e.g.: query_rewrite_integrity = enforced
This parameter specifies the join method for anti-joins, for example when a NOT IN operator is present in your query. It can be set to NESTED_LOOPS, MERGE or HASH. It is defaulted to NESTED_LOOPS in Oracle 8i and CHOOSE in Oracle 9i.
This parameter is renamed to _ALWAYS_ANTI_JOIN as of Oracle 9i.
e.g.: always_anti_join = nested_loops
This parameter specifies the join method for semi-joins. These types of joins are carried out by Optimizer after transforming a query. In such joins, duplicate values from the inner table are removed and then the type of join specified in the parameter is used to perform a semi-join. It can be set to NESTED_LOOPS, MERGE or HASH. In Oracle 8i, it is defaulted to STANDARD and in Oracle 9i it is defaulted to CHOOSE, to pick up an appropriate join.
This parameter is renamed to _ALWAYS_SEMI_JOIN as of Oracle 9i.
e.g.: always_semi_join = nested_loops
This specifies whether query transformation will be applied to star queries. It can be set to TRUE, FALSE or TEMP_DISABLE (transformation will take place but will not use temporary tables). I presently set it to FALSE due to some known issues of sub-optimal queries being generated. If you intend to use this, please upgrade your version to 220.127.116.11 and above.
e.g.: star_transformation_enabled = false
This parameter refers to parallel executions in cluster databases. It is meant for improving hash and sort-merge join operations where a very large result set is joined with a very small result set. When this option is enabled, the optimizer broadcasts a copy of all rows in the smaller result set to all cluster databases that are processing some rows of the larger result set. I know this parameter in theory only, never got a chance to work on it.
It is obsolete in release 9.2.0.
e.g.: parallel_broadcast_enabled = false
This parameter is introduced in release 9i. It is meant for situations where tables are not analyzed. As CBO depends heavily on statistics, the parameter tells the optimizer to sample the unanalyzed tables that are being used in a query. A level of 0 to 10 can be specified, the higher the value the more time optimizer spends in sampling.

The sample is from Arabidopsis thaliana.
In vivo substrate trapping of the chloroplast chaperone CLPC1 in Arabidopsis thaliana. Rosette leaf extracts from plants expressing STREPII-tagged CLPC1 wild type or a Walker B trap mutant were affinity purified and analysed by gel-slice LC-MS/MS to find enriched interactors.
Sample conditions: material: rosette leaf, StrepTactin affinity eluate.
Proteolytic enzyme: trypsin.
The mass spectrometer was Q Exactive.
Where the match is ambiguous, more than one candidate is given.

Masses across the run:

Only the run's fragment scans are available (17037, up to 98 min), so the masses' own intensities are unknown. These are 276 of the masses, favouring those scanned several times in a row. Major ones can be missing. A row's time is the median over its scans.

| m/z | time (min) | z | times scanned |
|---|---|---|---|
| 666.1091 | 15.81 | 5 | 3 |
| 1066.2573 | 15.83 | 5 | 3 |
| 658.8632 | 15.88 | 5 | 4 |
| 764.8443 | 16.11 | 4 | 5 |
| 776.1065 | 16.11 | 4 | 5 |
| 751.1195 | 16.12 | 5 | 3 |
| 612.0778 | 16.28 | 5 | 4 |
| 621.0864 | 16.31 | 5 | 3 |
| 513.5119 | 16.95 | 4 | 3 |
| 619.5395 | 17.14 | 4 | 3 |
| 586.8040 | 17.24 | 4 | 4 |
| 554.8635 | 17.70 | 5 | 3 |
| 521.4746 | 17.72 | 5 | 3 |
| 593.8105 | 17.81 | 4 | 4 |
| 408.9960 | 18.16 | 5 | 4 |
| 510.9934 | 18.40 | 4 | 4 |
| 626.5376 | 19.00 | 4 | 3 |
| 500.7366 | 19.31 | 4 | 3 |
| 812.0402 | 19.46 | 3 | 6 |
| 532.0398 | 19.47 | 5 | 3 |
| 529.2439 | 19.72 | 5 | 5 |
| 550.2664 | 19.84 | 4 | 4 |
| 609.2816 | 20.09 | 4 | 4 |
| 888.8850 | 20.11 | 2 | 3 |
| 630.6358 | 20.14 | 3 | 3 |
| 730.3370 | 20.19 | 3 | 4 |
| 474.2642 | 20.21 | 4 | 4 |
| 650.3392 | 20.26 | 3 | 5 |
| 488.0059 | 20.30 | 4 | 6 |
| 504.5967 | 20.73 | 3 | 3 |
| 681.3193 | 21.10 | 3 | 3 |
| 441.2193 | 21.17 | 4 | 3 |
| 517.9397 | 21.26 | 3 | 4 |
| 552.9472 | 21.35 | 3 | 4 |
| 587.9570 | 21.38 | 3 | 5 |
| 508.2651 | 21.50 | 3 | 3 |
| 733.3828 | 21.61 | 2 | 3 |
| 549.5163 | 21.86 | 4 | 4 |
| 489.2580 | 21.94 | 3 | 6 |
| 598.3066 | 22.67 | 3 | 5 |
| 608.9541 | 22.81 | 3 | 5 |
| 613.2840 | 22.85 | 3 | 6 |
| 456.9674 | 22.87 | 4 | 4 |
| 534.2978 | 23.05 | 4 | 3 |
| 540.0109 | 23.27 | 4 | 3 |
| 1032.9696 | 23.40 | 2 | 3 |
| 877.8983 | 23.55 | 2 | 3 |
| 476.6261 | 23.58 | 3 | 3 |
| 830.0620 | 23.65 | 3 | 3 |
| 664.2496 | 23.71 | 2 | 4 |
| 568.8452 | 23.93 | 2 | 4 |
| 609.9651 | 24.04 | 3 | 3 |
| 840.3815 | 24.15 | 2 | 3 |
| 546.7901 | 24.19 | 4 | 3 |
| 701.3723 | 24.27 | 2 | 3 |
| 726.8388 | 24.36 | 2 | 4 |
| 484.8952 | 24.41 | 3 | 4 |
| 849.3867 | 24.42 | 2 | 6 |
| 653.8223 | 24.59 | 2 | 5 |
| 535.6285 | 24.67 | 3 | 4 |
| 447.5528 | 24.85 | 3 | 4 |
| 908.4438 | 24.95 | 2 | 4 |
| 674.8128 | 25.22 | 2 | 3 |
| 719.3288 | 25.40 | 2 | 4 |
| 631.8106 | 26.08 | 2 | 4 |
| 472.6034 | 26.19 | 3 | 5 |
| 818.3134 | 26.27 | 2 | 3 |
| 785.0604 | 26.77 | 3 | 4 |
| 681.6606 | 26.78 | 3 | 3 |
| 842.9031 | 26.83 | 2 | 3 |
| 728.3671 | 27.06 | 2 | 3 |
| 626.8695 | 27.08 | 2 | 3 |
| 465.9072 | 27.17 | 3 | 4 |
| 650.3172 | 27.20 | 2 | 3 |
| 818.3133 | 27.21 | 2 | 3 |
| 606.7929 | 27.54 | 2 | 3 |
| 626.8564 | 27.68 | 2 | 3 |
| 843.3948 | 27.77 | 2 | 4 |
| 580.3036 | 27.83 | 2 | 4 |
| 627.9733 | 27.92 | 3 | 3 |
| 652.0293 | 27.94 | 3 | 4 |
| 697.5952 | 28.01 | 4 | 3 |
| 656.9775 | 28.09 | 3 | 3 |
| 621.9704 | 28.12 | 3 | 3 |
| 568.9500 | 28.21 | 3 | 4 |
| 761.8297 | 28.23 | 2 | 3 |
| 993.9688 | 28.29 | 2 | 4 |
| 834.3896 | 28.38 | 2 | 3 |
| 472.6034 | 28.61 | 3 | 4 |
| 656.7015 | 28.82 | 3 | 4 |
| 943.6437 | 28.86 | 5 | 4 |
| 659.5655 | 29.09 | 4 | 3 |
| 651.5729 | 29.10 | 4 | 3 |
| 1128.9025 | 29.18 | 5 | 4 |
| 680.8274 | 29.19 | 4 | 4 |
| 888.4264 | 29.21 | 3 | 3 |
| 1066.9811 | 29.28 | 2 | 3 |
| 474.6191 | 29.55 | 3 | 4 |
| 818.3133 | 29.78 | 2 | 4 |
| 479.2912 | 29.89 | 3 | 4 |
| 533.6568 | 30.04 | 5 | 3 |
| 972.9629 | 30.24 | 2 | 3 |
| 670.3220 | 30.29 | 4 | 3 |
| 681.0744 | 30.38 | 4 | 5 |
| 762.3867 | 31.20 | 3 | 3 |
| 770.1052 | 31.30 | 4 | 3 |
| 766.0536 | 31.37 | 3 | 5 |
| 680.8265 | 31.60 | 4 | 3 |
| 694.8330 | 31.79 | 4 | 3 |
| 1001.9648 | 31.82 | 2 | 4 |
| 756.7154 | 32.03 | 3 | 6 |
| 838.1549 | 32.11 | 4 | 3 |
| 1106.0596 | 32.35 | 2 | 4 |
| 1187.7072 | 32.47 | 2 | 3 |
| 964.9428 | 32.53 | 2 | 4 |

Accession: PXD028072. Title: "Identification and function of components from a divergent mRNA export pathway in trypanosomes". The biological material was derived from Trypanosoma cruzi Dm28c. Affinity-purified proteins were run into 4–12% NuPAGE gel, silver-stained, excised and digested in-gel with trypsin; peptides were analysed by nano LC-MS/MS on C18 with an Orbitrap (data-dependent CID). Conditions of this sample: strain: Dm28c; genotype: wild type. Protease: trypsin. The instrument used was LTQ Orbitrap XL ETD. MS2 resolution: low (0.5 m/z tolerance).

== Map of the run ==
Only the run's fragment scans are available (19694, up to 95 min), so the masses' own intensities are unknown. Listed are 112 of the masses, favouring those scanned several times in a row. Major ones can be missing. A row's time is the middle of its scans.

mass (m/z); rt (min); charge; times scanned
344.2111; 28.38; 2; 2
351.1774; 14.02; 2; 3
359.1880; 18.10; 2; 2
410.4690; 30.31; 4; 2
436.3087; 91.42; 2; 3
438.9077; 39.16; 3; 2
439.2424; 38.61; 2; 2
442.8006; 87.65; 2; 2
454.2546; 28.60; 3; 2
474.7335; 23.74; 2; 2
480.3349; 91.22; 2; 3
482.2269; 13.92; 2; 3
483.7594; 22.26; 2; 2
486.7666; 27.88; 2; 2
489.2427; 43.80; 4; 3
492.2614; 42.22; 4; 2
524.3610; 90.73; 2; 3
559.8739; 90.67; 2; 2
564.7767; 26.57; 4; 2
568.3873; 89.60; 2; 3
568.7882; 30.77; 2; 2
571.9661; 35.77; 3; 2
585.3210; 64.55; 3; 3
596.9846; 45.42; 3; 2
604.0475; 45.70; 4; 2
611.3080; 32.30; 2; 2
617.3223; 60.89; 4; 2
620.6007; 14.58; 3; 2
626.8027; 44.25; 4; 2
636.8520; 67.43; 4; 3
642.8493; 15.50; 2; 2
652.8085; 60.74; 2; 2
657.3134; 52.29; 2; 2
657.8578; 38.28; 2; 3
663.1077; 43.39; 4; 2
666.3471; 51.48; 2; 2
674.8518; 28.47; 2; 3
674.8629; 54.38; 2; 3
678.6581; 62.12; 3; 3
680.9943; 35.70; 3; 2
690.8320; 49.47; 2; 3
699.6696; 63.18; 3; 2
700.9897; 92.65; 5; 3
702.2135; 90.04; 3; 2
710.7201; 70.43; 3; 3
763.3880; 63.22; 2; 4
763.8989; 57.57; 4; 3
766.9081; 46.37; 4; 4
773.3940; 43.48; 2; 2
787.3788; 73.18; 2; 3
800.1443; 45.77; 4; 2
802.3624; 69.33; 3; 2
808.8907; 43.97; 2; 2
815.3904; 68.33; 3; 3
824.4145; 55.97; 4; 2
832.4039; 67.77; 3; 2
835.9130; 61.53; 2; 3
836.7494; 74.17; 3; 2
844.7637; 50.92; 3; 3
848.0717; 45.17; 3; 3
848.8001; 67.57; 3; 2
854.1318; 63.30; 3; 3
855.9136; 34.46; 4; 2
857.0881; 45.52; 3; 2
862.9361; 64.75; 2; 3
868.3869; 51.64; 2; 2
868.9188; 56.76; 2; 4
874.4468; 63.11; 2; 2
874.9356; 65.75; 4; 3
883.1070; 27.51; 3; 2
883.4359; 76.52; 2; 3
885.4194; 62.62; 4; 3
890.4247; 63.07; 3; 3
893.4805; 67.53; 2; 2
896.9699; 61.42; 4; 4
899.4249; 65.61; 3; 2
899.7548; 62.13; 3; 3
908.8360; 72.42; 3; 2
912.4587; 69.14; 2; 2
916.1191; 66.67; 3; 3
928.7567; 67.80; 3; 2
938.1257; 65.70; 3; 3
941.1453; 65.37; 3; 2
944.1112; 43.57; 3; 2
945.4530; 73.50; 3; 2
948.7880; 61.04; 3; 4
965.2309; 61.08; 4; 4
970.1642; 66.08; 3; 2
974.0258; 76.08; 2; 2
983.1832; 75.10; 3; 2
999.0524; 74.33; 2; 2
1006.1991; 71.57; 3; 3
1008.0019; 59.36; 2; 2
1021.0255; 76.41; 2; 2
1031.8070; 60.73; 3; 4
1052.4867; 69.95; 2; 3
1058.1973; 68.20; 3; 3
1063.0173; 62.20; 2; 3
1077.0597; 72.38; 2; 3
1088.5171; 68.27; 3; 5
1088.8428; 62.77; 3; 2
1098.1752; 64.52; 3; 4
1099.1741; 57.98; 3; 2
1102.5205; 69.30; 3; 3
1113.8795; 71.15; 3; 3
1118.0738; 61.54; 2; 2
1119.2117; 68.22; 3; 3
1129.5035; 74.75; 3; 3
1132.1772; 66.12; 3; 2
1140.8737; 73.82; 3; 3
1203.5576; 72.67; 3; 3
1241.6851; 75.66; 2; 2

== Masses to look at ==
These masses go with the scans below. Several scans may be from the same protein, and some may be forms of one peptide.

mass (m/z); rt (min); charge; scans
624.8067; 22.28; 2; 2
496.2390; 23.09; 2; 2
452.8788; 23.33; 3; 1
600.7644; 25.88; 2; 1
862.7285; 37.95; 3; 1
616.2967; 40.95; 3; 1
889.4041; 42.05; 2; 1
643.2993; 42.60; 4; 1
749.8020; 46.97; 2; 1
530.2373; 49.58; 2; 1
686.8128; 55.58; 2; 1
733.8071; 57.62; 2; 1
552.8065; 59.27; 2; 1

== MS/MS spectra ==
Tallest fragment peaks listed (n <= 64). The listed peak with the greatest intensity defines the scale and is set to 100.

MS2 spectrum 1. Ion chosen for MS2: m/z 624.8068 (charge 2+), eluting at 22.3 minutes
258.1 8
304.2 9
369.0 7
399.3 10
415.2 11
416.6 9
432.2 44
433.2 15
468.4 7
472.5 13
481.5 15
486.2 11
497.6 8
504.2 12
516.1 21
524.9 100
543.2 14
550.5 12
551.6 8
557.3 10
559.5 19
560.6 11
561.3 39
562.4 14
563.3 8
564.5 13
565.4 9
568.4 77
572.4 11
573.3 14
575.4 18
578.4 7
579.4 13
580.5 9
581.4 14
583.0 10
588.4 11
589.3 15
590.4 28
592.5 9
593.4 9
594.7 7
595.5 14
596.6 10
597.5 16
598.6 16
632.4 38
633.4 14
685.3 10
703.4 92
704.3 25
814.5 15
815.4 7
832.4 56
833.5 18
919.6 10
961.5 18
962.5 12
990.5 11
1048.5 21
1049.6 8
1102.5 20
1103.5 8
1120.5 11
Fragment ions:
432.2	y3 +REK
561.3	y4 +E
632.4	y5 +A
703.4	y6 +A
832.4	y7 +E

e.g.: optimizer_dynamic_sampling = 1
This parameter is meant for backward compatibility to support partition views. Oracle recommends use of partition tables rather than partition views. If you are migrating to CBO, chances are that you may not be using partition views.
e.g.: partition_view_enabled = false
This parameter determines what kind of SQL statements can share the same cursor. It can be set to FORCE, SIMILAR or EXACT. FORCE will try to squeeze statements that may differ in some literals to share the same cursor. SIMILAR is somewhat the same but will try to maintain the plan optimization for identical statements. EXACT allows statements with exact identical text to share a cursor.
Using FORCE may sometimes result in unexpected results.
e.g.: cursor_sharing = exact
Introduced in Oracle 9i, this parameter specifies the aggregate PGA memory available to all server processes attached to an instance. This parameter can be set for automatic sizing of SQL working areas. It replaces other existing parameters like SORT_AREA_SIZE, BITMAP_MERGE_AREA_SIZE and HASH_AREA_SIZE.
It can be set to a value between 10 MB to 4000 GB, depending on the setup requirement.